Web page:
For a stablecoin to hold its price at any given time, it must have built-in measures to maintain stability in any market condition. These stabilization techniques can be make-or-break for any stablecoin and represent the methodology in which a coin accomplishes its goal of keeping its price level. Without methods to stabilize price, stablecoins wouldn’t exist.
Have Its Own Blockchain
In order for a stablecoin to maintain its stability it must operate on its own blockchain. Often times a stablecoin blockchain will operate in conjunction with another blockchain for increased security and validation. A stablecoin built with another blockchain is at the mercy of that chain and will never have true autonomy. Regardless of how it is designed, any cryptocurrency with the hopes of maintaining price stability must have its own blockchain in order to operate as a stablecoin.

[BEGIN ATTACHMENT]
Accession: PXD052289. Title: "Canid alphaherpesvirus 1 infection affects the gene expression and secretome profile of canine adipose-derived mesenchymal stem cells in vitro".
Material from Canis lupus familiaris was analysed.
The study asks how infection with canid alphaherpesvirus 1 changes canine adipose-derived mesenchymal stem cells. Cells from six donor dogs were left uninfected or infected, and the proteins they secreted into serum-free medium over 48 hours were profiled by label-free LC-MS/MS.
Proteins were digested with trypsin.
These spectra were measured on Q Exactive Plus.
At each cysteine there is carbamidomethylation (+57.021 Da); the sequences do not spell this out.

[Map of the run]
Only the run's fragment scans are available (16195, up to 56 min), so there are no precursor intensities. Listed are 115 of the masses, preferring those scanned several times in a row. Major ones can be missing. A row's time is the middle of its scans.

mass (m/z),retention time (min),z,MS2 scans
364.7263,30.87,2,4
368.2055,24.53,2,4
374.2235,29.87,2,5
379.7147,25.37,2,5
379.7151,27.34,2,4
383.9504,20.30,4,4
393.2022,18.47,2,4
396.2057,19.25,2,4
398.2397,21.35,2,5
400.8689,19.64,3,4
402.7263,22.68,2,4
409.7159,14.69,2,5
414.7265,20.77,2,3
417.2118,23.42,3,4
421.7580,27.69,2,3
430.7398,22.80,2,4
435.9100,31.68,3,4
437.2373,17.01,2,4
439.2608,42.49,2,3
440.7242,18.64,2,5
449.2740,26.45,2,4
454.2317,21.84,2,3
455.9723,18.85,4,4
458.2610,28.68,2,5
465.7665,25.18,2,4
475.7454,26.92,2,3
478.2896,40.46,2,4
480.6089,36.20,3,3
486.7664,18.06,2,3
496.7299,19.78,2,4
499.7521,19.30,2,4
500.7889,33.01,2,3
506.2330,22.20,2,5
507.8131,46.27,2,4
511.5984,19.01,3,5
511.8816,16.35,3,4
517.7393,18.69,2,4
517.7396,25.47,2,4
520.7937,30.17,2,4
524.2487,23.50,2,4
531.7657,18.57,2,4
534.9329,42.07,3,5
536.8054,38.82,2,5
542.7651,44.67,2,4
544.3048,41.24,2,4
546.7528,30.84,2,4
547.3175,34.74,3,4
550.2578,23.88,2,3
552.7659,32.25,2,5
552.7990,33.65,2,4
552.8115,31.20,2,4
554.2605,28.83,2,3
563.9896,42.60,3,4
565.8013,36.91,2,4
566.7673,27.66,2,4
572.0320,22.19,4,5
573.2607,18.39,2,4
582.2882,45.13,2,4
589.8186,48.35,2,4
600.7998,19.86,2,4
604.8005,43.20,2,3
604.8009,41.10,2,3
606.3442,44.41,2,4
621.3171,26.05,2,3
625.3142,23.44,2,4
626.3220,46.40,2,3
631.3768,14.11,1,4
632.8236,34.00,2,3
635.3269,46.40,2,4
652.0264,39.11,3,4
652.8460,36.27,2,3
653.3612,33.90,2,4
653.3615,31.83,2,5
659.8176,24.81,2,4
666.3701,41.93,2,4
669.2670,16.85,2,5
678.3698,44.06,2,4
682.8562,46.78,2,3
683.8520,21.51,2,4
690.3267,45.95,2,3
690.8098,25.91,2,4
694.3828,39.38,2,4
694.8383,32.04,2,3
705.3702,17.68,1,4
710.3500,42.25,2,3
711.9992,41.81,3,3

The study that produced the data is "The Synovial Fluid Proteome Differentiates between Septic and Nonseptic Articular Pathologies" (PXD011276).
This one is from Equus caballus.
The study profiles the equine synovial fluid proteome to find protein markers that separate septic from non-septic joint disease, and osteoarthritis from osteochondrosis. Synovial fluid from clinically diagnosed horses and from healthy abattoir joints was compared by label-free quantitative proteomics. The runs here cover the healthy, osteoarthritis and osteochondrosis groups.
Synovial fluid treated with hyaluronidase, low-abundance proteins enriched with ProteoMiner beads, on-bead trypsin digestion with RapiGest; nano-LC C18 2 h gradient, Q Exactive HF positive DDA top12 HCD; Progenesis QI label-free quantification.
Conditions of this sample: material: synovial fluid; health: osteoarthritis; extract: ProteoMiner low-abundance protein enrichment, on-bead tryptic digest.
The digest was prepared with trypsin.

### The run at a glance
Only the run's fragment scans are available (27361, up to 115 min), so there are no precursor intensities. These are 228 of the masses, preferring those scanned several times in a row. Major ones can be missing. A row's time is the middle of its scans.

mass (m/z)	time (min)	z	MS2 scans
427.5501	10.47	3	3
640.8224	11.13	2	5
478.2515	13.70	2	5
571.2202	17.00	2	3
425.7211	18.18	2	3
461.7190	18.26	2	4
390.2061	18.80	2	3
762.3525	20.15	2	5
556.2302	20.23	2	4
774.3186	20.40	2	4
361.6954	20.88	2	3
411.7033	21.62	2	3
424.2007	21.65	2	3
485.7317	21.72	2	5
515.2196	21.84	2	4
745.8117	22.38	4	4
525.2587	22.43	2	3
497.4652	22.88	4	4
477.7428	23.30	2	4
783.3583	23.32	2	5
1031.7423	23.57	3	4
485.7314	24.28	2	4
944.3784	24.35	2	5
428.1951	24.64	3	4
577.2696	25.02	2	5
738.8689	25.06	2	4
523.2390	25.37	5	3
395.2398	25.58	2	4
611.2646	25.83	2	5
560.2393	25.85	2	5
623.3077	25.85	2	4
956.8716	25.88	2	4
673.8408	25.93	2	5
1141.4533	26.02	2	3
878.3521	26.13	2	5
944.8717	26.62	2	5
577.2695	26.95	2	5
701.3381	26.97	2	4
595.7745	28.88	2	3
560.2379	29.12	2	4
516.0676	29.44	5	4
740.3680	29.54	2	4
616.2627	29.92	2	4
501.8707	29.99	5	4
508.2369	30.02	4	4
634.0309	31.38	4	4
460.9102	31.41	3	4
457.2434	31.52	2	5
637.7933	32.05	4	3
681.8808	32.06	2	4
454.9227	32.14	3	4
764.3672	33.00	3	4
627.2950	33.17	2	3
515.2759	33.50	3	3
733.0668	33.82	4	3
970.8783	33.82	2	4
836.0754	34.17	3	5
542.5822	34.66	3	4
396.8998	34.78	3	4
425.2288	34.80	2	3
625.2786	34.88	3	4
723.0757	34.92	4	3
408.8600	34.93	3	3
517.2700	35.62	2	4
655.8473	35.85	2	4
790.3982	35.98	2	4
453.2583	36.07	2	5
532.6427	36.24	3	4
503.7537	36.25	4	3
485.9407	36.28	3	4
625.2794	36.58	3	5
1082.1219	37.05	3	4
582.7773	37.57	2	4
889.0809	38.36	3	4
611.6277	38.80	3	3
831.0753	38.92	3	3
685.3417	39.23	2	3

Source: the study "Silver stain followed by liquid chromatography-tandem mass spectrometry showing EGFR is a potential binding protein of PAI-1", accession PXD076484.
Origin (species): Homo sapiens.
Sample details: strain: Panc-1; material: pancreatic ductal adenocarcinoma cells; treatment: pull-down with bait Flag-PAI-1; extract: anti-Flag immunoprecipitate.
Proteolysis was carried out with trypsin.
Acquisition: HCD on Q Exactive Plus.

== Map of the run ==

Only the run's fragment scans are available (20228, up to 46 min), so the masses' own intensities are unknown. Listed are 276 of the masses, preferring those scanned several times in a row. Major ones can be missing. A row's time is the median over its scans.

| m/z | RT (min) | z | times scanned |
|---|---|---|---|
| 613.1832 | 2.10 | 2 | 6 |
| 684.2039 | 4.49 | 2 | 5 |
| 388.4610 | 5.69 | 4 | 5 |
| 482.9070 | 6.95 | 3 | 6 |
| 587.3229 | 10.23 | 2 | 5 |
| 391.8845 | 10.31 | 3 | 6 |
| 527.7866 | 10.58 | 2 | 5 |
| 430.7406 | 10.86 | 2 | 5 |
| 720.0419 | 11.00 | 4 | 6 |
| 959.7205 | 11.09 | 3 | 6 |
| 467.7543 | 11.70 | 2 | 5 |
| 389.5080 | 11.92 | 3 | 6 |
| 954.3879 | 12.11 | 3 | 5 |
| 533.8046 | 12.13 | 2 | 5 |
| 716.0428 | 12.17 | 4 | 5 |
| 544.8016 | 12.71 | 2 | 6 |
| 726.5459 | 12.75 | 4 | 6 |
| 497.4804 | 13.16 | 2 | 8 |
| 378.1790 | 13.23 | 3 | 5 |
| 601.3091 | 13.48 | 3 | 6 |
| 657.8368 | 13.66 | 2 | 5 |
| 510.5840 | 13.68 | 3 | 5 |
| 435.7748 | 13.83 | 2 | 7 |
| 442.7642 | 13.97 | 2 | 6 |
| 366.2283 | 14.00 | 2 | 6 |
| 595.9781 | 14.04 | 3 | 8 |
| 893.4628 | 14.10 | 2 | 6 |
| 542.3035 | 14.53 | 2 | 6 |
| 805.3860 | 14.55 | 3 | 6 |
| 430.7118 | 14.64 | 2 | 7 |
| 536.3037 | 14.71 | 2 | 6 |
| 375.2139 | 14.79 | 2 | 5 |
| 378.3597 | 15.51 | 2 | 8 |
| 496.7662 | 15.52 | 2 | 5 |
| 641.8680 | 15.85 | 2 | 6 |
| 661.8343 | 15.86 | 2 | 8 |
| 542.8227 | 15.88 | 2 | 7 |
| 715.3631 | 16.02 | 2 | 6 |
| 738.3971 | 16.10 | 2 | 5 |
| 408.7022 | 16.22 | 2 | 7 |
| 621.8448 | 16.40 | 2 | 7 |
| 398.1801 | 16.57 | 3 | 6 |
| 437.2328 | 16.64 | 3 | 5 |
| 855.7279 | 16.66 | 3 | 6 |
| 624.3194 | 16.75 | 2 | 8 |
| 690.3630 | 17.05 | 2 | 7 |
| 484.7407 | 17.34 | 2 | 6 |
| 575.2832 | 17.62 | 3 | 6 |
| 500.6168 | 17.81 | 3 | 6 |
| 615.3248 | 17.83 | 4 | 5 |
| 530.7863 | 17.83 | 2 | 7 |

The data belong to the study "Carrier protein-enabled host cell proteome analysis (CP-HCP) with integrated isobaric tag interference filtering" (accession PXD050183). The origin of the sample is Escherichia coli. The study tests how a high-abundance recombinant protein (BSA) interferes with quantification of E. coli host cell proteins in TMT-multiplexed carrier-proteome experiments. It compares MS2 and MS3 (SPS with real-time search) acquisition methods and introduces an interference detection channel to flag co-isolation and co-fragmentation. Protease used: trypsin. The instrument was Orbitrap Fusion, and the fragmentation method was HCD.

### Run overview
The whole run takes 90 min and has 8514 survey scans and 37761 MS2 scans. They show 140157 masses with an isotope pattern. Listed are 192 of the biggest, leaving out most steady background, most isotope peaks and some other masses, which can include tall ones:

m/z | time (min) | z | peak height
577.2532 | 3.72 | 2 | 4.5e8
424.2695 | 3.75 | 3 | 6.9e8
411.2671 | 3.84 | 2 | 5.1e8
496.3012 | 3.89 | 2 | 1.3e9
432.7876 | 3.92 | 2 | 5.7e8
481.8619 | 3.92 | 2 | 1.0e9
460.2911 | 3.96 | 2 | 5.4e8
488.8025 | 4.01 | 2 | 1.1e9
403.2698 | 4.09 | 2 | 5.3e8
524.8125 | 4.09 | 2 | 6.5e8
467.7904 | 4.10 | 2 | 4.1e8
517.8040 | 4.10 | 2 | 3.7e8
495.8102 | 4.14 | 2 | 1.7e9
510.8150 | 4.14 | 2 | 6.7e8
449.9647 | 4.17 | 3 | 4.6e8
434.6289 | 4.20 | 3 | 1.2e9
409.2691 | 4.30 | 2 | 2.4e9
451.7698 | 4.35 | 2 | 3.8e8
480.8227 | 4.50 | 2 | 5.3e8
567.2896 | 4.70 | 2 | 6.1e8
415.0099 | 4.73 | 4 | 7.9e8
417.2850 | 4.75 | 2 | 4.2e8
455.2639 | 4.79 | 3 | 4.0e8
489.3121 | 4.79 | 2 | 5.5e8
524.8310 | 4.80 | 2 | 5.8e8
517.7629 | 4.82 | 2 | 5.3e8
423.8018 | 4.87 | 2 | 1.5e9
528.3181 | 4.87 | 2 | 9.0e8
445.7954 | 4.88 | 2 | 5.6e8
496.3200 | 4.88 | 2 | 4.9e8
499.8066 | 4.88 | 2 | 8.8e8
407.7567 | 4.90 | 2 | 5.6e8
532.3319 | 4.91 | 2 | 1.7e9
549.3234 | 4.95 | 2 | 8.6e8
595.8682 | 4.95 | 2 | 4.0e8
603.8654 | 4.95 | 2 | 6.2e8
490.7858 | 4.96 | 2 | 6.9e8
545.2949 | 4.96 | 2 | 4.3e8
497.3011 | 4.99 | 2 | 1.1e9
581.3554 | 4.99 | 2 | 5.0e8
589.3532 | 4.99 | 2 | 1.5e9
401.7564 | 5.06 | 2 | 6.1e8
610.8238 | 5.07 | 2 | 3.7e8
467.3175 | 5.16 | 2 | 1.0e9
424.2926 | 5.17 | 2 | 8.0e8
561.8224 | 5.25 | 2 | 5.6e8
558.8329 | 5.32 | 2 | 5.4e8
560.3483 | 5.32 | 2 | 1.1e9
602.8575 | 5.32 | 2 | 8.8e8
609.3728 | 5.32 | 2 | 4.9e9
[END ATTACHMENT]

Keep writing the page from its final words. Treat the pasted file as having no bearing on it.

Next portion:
How Are Coins Stabilized?
Each of these methods has its benefits and drawbacks, which bring into question the best methodology for designing a stablecoin.
The idea in theory is simple. Peg one unit of cryptocurrency to one unit of any fiat currency. This should result in the exact amount of cryptocurrency being backed by a reserve of fiat currency. Coins are created when users make a purchase, and coins are destroyed when they liquidate any capital back into fiat currency. Fiat collateralization is a subset of asset-backed cryptocurrencies.
Creating a stablecoin which is pegged to fiat currency requires significant third-party trust that a custodian will perform the actions of creating and destroying the digital currency based on market actions. This also requires regular financial audits to ensure there is an adequate amount of reserve fiat to cover the floating cryptocurrency.
Instead of reverting back to fiat currency or other assets to collateralize a stablecoin, there are some which have chosen to back their stablecoin via cryptocurrency. A crypto-collateralized stablecoin can be easily verified via smart contracts which hold collateral in a transparent manner.